In three decades of covering the Supreme Court for The New York Times, Linda Greenhouse wrote about 2,700 cases. In front of a large crowd at the Skirball Cultural Center, Greenhouse—now the Knight Distinguished Journalist in Residence at Yale Law School—spoke with fellow legal journalist turned scholar Henry Weinstein, a professor of law and literary journalism at UC Irvine, about some of the court’s landmark cases throughout history and its role in American life today.
It’s been almost exactly 40 years since the Roe v. Wade decision came down; why, asked Weinstein, has a decision that was supported by seven of the nine justices in 1972 since caused so much uproar?
Greenhouse noted that when Roe came down, “there wasn’t much of a brouhaha.” The court seemed to be following a national consensus. Newspapers in Texas, where the law was overturned, praised the decision, as did newspapers in Georgia, where the court also overturned an abortion law in a companion case. Three years later, John Paul Stevens was confirmed without being asked any questions about the case, and even Jerry Falwell didn’t preach a sermon against abortion until 1979.
But the Republican party saw the case “as an opportunity to use the abortion issue in the service of party realignment,” Greenhouse said, and to make a play for northern, urban Catholic voters.
So what role, asked Weinstein, does this body of nine people play in our system of government?
Greenhouse said that the court is faceless—according to most polls, no one knows who the justices are. Yet they take up “some of the toughest issues in our society.” She said she doesn’t have a sound-bite definition of the court, which she thinks is many different things. But she does believe that ordinary American citizens—not just journalists—have an obligation to follow the court and to come to independent, informed conclusions about it.
Weinstein asked Greenhouse what she thinks makes a great justice—and if any of the current justices are or have the potential for greatness. Greenhouse said that contrary to popular belief, geniality doesn’t go that far on the Court. “I think what moves members of the court more times than people realize is the power of ideas,” she said. She thinks the current justices—“pound for pound”—are as smart as any court we’ve ever had. But they’re not on the bench in a time for greatness, and they’re not taking on the cases that great law is made from. “Maybe that’s a very diplomatic way of answering your question,” she admitted.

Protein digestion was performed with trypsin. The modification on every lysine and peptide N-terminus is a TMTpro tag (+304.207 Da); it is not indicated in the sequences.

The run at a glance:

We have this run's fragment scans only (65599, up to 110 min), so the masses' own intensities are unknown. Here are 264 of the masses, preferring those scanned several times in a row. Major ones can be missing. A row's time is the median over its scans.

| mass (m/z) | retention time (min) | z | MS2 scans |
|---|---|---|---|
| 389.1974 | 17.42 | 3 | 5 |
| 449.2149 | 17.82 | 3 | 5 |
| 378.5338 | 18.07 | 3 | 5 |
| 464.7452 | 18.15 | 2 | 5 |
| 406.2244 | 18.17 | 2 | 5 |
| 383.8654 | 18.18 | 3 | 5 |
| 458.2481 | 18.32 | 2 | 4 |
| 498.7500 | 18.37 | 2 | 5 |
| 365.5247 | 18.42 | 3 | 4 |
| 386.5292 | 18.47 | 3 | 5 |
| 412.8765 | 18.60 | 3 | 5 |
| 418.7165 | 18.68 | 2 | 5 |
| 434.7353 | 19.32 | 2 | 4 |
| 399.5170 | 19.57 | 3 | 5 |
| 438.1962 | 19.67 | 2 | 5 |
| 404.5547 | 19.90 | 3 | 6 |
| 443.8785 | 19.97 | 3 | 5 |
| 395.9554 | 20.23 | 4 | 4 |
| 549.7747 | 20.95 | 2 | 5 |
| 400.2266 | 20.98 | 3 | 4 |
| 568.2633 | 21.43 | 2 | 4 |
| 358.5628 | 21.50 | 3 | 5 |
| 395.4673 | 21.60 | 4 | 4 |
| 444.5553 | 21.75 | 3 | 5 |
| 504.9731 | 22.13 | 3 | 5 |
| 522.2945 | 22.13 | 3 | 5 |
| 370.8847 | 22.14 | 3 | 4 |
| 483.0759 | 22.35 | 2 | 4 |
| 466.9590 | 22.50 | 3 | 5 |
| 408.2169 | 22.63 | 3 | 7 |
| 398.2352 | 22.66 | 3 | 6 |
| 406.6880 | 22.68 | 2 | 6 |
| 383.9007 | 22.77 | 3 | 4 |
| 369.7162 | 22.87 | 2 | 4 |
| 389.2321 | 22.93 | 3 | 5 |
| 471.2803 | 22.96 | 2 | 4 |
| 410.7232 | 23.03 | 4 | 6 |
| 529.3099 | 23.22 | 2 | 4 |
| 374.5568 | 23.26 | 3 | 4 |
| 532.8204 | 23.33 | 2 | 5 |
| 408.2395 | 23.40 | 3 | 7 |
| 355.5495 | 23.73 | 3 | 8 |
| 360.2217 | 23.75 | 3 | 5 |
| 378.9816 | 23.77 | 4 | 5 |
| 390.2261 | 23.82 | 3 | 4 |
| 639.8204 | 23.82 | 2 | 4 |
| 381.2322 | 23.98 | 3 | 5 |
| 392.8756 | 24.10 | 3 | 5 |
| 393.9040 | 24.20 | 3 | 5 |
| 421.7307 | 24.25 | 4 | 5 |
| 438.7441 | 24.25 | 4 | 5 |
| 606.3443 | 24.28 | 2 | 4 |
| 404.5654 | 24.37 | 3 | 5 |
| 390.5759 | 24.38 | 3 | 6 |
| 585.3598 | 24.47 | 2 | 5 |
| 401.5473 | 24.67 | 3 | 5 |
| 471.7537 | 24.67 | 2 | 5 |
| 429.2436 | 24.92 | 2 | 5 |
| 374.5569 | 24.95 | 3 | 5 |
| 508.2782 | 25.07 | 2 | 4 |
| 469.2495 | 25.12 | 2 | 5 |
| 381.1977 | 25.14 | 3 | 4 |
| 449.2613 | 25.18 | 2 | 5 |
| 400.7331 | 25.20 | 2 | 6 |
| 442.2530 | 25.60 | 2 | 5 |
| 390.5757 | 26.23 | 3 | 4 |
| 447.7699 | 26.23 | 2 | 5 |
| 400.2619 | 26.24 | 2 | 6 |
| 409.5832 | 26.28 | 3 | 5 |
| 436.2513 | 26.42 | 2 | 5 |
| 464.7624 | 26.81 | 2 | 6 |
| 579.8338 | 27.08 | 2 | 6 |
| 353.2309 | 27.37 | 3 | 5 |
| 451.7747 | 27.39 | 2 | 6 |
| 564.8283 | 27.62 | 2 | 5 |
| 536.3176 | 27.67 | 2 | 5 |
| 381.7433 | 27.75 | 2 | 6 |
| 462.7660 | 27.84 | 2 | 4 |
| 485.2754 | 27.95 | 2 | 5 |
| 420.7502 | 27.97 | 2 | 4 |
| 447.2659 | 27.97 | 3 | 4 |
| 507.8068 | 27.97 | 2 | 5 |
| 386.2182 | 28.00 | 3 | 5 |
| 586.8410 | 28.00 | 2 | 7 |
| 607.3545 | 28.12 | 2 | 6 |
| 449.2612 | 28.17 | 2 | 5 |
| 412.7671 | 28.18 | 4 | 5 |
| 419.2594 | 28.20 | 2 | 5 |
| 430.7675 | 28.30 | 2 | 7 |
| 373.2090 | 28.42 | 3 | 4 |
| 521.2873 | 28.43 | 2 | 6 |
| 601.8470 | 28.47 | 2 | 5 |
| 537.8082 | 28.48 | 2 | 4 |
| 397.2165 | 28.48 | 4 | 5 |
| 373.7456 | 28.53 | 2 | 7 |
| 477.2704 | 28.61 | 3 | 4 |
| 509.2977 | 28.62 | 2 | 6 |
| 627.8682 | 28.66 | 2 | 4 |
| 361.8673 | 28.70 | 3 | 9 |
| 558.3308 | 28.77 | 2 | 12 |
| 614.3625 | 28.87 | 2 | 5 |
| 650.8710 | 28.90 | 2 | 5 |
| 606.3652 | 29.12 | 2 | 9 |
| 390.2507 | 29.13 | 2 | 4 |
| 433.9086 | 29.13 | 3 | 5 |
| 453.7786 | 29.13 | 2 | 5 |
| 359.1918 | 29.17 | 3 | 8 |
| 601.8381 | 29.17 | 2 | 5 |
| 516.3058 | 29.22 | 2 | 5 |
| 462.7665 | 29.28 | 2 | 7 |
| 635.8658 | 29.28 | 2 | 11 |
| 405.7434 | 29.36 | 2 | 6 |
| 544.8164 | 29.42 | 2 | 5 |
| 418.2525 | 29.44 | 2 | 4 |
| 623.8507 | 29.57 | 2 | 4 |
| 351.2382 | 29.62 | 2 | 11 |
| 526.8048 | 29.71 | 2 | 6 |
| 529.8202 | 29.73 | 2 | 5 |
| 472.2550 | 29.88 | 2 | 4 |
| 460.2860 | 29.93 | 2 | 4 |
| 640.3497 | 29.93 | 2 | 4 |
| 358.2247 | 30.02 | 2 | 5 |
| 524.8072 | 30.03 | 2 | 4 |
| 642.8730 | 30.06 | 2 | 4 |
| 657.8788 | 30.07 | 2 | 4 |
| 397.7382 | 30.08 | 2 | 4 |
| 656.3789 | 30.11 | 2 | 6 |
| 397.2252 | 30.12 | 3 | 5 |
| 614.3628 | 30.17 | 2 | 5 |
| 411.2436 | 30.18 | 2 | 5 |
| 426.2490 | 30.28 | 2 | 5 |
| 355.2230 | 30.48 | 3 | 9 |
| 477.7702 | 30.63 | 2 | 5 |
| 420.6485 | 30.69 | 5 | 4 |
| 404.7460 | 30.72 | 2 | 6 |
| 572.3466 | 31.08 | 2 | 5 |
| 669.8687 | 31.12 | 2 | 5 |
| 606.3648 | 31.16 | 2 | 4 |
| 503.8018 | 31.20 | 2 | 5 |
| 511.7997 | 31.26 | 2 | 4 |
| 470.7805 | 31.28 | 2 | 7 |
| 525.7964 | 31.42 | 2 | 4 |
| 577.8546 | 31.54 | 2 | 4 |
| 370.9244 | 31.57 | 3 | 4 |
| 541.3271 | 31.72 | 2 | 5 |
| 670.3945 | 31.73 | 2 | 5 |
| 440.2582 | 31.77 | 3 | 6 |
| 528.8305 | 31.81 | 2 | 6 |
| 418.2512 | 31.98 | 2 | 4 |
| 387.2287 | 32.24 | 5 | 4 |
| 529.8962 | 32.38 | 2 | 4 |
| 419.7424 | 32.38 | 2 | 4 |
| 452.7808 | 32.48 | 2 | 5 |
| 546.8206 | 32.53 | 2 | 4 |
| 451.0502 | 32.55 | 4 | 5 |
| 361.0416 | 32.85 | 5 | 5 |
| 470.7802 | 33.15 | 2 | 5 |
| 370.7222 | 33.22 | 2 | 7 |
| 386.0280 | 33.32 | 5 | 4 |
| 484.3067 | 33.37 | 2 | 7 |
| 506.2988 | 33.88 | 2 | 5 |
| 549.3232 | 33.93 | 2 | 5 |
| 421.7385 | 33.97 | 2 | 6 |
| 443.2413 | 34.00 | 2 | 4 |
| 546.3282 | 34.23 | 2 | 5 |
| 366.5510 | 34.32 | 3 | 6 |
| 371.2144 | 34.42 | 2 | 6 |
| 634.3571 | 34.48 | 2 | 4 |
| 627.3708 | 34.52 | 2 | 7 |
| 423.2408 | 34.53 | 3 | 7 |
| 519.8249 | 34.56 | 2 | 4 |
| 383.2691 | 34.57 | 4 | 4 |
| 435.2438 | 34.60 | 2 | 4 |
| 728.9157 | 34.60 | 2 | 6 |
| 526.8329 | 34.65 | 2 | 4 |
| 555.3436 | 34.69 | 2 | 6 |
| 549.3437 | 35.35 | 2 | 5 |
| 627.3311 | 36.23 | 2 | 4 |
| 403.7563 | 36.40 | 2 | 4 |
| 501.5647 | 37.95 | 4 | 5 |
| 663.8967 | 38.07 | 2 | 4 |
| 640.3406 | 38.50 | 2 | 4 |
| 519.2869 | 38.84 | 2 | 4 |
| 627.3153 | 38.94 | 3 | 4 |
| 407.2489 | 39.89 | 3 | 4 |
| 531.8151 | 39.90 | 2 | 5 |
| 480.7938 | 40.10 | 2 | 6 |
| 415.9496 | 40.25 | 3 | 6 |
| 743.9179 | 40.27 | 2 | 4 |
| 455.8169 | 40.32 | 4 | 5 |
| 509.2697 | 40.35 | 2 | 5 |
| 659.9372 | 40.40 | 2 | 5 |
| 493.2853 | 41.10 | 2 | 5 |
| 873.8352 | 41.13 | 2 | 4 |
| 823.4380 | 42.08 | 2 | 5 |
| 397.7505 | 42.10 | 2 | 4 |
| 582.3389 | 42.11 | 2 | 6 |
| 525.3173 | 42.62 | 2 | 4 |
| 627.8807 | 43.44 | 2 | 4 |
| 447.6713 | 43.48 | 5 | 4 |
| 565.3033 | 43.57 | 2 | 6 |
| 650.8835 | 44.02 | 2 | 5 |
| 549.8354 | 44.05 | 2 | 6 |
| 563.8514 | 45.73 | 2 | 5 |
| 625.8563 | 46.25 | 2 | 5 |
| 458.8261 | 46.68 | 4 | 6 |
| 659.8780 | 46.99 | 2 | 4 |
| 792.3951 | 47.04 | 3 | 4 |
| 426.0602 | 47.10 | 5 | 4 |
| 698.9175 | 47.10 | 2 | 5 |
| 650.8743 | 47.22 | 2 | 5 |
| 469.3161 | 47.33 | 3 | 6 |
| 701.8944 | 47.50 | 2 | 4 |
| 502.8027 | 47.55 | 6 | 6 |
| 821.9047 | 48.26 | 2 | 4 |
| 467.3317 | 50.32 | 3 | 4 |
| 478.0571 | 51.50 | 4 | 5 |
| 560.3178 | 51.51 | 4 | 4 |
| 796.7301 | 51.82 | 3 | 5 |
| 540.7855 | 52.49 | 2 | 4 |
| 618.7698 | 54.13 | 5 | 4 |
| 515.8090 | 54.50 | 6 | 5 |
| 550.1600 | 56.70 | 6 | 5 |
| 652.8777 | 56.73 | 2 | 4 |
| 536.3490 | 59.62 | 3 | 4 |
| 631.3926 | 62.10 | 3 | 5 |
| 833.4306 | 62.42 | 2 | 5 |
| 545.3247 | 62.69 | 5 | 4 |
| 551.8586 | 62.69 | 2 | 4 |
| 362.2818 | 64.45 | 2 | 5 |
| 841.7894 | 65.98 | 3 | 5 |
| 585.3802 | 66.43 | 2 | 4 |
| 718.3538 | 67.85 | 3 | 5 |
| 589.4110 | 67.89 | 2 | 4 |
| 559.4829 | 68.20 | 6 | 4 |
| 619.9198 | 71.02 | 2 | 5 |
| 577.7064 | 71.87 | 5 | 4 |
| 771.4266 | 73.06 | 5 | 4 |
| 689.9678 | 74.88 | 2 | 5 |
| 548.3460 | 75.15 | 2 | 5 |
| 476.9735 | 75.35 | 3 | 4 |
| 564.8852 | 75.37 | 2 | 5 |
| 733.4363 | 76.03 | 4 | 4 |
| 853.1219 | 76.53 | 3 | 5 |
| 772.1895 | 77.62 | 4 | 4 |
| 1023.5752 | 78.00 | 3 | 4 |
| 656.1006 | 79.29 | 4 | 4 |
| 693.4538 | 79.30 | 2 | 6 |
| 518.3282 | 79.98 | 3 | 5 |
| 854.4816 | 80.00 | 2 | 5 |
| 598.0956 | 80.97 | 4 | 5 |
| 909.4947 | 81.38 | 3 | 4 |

After the Robert Bork hearings, said Weinstein, will we ever get candor from potential justices? Greenhouse expressed optimism on this front, noting that Stephen Breyer and Ruth Bader Ginsburg’s confirmations, both post-Bork, were almost unanimous. Confirmation battles largely reflect the times. Republican votes against Elena Kagan and Sonia Sotomayor, she believes, are the result of back-room dealings by Mitch McConnell and the NRA, which she said plays an outsized political role in the process.
Greenhouse spoke about two upcoming decisions—on the Voting Rights Act of 1965 and affirmative action—that she believes are part of an agenda by the Roberts court to get the government out of the role of counting people by race.
Although the Voting Rights Act has been overwhelmingly reaffirmed by Congress and was upheld by the Supreme Court three years ago, the court is now considering the constitutionality of a provision that requires certain parts of the country to get permission from the Justice Department or the courts to make changes to voting procedures. Greenhouse thinks the court will rule that Congress can’t treat different states differently and will instruct the legislature to come up with new rules. Fisher v. University of Texas is a challenge to affirmative action that the court is considering voluntarily, and while Greenhouse doesn’t think the justices will eliminate affirmative action outright, she doesn’t think they will uphold the Texas law, either.
In the audience question-and-answer session that followed, Greenhouse was asked to address a number of subjects. Do Supreme Court justices recuse themselves enough and offer enough transparency? Greenhouse said she thinks justices should recuse as little as possible, and she’s satisfied with the status quo: “They’re transparent enough for my taste.”
Did Chief Justice Roberts change his view on the Affordable Care Act during the course of deliberations—and, if so, why? Greenhouse said she thought he’d upheld it because of concern about severability; if the individual mandate was struck down, too many other parts of the law would be struck down as well.
How will the justices will rule on Proposition 8? Greenhouse said that while she’s fairly confident the Court will strike down the Defense of Marriage Act, “there’s many ways they could go” with Proposition 8, including punting it due to jurisdictional issues.
In the final question of the evening, Greenhouse was asked for her opinion on lifetime tenure for federal judges.
She said it’s one way of guaranteeing judicial independence. But while democracies around the world have borrowed many aspects of our legal system, not a single one has life tenure for judges on its highest courts. “I think it’s worth having a citizens’ conversation about,” she said.